The Account Nonce in Ethereum Explained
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I know it’s confusing but there are two types of a nonce in Ethereum:
- the proof of work nonce that miners try to find to solve a hash puzzle and
- the account nonce as a transaction counter in each account
In this post, I will explain what the account nonce is.
When you send a transaction and once it’s mined, your account increments a value called nonce by one. The nonce keeps track of how many transactions the sender has sent overtime.
Beware that the nonce is the transaction counter of the sending address. It doesn’t include transactions received by the address.
Let’s say you own this address
0x1b24d15c365428e562c95962a9de4e486cf9ca26. You can see the list of transactions associated with this address here.
In this transaction below, the nonce is
89. You can see that it is sent from your address. Thus, this means your address has sent
90 transactions up to this point(it starts from
Let’s take a look at another transaction below. This transaction’s nonce is
119. Does this mean your address has sent
120 transactions up to this point? No. Since the transaction is sent from
0xa7d41f49dadca972958487391d4461a5d0e1c3e9, the nonce is the counter for this address, not yours.
You can see that both incoming and outgoing transactions to/from your address have the account nonce, but don’t get confused. Only outgoing transactions influence your nonce. The nonce you can see in incoming transactions is for other accounts.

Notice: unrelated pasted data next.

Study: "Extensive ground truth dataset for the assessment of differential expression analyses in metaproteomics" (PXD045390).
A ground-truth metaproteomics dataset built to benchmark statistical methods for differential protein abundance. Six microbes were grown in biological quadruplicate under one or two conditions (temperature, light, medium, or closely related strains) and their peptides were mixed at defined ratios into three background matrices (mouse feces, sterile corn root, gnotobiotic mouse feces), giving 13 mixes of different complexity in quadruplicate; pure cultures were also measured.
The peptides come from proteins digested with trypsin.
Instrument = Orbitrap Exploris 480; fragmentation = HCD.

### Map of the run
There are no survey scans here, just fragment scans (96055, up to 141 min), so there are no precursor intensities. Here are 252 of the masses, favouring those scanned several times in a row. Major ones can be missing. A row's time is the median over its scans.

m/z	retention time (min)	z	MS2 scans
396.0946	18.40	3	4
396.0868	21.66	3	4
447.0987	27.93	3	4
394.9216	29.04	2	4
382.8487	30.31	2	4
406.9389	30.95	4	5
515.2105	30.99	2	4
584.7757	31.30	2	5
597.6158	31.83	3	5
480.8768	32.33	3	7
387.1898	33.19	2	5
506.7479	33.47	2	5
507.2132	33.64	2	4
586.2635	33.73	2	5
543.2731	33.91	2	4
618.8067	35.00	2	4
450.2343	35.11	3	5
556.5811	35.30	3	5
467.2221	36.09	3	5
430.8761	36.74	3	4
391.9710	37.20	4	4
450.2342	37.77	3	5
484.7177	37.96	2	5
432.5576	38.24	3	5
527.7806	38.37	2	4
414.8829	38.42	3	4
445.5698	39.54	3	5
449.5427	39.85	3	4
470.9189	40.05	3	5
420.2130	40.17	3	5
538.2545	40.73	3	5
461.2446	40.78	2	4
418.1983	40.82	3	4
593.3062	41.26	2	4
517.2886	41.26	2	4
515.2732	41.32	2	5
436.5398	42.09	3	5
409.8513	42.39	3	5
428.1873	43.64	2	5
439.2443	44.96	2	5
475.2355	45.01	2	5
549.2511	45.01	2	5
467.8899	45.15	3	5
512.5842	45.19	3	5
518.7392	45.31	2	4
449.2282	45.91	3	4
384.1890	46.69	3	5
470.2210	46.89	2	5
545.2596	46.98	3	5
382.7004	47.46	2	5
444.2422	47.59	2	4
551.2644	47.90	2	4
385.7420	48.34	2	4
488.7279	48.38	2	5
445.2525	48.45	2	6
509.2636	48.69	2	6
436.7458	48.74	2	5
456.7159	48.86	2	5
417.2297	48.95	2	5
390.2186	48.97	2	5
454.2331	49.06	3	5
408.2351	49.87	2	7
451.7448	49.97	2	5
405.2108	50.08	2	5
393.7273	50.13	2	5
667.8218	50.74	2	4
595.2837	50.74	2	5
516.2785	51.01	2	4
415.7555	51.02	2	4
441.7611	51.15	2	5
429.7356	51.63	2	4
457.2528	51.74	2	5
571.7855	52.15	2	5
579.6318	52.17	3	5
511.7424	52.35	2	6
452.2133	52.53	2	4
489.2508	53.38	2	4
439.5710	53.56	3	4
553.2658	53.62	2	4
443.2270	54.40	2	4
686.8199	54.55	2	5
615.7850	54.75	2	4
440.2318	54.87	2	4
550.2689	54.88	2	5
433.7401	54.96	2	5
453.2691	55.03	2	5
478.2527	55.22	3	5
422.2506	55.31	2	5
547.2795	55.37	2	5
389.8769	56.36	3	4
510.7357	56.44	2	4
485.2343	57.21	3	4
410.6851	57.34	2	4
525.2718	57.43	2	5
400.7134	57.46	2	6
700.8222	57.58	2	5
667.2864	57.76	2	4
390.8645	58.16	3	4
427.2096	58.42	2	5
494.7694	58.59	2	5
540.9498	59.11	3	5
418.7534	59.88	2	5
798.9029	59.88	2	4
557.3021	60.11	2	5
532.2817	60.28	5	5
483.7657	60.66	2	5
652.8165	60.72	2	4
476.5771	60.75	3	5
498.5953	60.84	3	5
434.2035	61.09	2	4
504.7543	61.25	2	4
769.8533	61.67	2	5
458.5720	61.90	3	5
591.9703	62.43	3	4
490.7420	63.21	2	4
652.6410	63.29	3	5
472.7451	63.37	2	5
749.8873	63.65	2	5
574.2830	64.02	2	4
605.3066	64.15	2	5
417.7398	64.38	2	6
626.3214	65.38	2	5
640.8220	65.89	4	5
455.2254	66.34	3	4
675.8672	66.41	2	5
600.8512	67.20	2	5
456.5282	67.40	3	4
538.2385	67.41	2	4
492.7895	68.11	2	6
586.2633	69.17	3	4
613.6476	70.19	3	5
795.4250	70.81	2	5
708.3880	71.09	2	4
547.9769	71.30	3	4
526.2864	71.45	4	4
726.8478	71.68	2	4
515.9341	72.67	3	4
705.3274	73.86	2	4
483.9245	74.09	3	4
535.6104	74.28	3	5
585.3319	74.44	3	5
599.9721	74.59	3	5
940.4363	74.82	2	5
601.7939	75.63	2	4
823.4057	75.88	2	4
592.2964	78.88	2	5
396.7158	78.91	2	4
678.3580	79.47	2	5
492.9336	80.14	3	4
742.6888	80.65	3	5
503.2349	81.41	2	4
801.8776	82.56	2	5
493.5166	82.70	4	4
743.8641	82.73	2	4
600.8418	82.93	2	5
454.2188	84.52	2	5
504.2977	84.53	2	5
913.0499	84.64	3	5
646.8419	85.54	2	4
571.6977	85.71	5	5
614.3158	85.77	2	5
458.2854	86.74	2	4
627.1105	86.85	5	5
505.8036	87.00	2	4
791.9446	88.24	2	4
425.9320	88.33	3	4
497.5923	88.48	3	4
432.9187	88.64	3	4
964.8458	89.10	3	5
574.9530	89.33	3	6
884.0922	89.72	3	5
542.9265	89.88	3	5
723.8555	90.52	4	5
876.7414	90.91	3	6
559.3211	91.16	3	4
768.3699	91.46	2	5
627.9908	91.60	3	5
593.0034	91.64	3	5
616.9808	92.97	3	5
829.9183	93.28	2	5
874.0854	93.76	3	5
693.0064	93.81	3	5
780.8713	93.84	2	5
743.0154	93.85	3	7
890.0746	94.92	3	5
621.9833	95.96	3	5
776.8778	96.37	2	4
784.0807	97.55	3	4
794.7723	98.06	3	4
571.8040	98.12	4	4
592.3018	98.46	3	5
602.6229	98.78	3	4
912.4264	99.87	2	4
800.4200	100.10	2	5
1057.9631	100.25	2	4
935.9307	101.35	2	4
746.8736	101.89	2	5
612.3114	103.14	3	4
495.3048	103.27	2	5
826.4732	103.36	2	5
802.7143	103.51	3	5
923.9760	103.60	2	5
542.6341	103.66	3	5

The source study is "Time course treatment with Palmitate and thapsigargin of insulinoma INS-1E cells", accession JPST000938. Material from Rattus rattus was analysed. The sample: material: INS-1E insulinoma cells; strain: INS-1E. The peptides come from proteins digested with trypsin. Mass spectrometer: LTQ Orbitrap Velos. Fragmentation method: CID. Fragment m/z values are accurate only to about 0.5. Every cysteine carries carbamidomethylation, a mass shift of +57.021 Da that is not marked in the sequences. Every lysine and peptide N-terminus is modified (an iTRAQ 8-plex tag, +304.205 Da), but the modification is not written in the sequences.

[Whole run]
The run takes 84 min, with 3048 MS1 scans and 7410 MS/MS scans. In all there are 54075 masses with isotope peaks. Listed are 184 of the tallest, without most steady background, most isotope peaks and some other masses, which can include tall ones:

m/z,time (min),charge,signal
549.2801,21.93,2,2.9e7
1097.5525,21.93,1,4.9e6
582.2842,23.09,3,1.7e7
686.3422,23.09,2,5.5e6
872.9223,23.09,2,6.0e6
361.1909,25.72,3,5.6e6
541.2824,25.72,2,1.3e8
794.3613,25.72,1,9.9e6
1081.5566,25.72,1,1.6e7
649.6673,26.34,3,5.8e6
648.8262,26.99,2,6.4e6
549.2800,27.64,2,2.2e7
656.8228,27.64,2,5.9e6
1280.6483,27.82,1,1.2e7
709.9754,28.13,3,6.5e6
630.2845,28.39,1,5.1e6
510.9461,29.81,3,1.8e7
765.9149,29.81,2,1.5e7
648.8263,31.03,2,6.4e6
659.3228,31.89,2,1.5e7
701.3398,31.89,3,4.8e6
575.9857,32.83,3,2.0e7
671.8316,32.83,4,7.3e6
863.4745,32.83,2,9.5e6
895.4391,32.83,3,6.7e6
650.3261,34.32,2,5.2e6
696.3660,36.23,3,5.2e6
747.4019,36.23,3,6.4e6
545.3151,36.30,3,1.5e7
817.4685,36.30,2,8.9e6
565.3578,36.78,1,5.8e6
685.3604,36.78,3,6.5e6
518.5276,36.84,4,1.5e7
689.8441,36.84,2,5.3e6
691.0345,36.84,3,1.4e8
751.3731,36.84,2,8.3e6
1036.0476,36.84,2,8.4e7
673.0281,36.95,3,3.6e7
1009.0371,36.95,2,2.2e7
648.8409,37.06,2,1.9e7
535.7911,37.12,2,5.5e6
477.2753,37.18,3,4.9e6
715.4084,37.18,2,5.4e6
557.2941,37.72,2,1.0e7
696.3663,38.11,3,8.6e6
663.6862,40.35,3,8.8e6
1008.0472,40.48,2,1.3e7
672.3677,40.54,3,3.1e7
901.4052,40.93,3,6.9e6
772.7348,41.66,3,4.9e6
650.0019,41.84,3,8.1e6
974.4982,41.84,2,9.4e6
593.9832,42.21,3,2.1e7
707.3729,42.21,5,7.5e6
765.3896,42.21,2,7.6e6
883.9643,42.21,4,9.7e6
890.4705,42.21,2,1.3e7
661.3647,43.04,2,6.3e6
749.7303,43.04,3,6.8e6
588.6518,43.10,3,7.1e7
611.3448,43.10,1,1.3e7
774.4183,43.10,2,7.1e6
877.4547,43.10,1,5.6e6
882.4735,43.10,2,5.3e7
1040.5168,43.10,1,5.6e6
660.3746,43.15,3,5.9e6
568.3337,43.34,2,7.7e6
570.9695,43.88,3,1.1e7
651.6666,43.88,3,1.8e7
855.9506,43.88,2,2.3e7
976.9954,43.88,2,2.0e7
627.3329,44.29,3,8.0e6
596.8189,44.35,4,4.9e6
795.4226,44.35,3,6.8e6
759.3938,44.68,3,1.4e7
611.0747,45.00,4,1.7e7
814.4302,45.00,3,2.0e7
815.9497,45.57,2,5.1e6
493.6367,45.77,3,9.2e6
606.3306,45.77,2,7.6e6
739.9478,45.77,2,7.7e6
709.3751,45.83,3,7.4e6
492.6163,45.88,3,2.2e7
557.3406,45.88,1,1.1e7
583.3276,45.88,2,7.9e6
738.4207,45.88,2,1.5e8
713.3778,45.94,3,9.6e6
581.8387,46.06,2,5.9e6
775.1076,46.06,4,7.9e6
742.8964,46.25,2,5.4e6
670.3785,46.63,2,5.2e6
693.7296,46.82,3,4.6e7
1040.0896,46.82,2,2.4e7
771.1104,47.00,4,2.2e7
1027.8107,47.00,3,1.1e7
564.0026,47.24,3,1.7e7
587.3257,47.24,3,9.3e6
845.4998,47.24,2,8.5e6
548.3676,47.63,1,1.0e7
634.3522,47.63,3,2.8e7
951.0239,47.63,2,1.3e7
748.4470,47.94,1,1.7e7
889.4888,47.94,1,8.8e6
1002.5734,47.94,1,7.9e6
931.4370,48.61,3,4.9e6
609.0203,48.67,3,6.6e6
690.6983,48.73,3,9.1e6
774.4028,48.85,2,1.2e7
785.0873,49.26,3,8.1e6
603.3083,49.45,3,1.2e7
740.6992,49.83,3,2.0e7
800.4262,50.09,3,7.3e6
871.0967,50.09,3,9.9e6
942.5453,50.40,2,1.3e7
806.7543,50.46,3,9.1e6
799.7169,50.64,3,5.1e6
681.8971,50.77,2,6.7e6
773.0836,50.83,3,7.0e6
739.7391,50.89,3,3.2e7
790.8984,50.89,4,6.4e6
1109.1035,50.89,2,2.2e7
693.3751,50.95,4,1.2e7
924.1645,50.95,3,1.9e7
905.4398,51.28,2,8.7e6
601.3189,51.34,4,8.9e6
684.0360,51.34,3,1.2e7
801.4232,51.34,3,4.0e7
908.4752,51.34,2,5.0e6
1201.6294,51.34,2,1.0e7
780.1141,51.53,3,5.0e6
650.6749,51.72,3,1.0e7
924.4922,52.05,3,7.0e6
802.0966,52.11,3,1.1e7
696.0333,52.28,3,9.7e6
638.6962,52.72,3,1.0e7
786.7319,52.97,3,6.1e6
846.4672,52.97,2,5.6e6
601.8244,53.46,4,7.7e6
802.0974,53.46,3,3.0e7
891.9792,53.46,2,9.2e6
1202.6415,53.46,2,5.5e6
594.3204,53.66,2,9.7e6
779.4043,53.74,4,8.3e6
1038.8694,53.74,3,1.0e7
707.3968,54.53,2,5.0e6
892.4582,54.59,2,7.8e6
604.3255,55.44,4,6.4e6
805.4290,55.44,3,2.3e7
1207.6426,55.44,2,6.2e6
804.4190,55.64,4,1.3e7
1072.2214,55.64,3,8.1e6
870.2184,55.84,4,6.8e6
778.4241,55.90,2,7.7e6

There are some reasons why the account nonce is helpful. First, it allows us to send transactions in order.
Without the nonce, the order in which you send transactions might be ignored. Let’s say you send two transactions within 10 seconds. You might think that miners process them in order. But in a distributed system, there is no guarantee that they collect your first transaction first and the second one second. Yet, if you have the account nonce, miners need to process them in order. The second transaction with a nonce of
1 cannot be processed until the first transaction with a nonce of
0 is processed.
Second, it protects us from replay attacks. Without the nonce, a sender could double-spend by sending the same transaction twice. Let’s say Alice signs a transaction that sends some ether to Bob. Without the nonce, Bob could copy this signed transaction and keep propagating it until Alice loses all her money. Since the transaction is not unique without a nonce, Bob can duplicate the transaction. He doesn’t even have to sign it as he can find the signed transaction in the network already.
When a transaction includes the nonce, every single transaction is unique. That is, even with the same amount and the same recipient address. And the Ethereum network won’t accept a new outgoing transaction with the same nonce. This protects us against replay attacks. If Bob copies a transaction and propagates that again, it will simply be rejected.
If you want to dig more, you can learn about the specification here.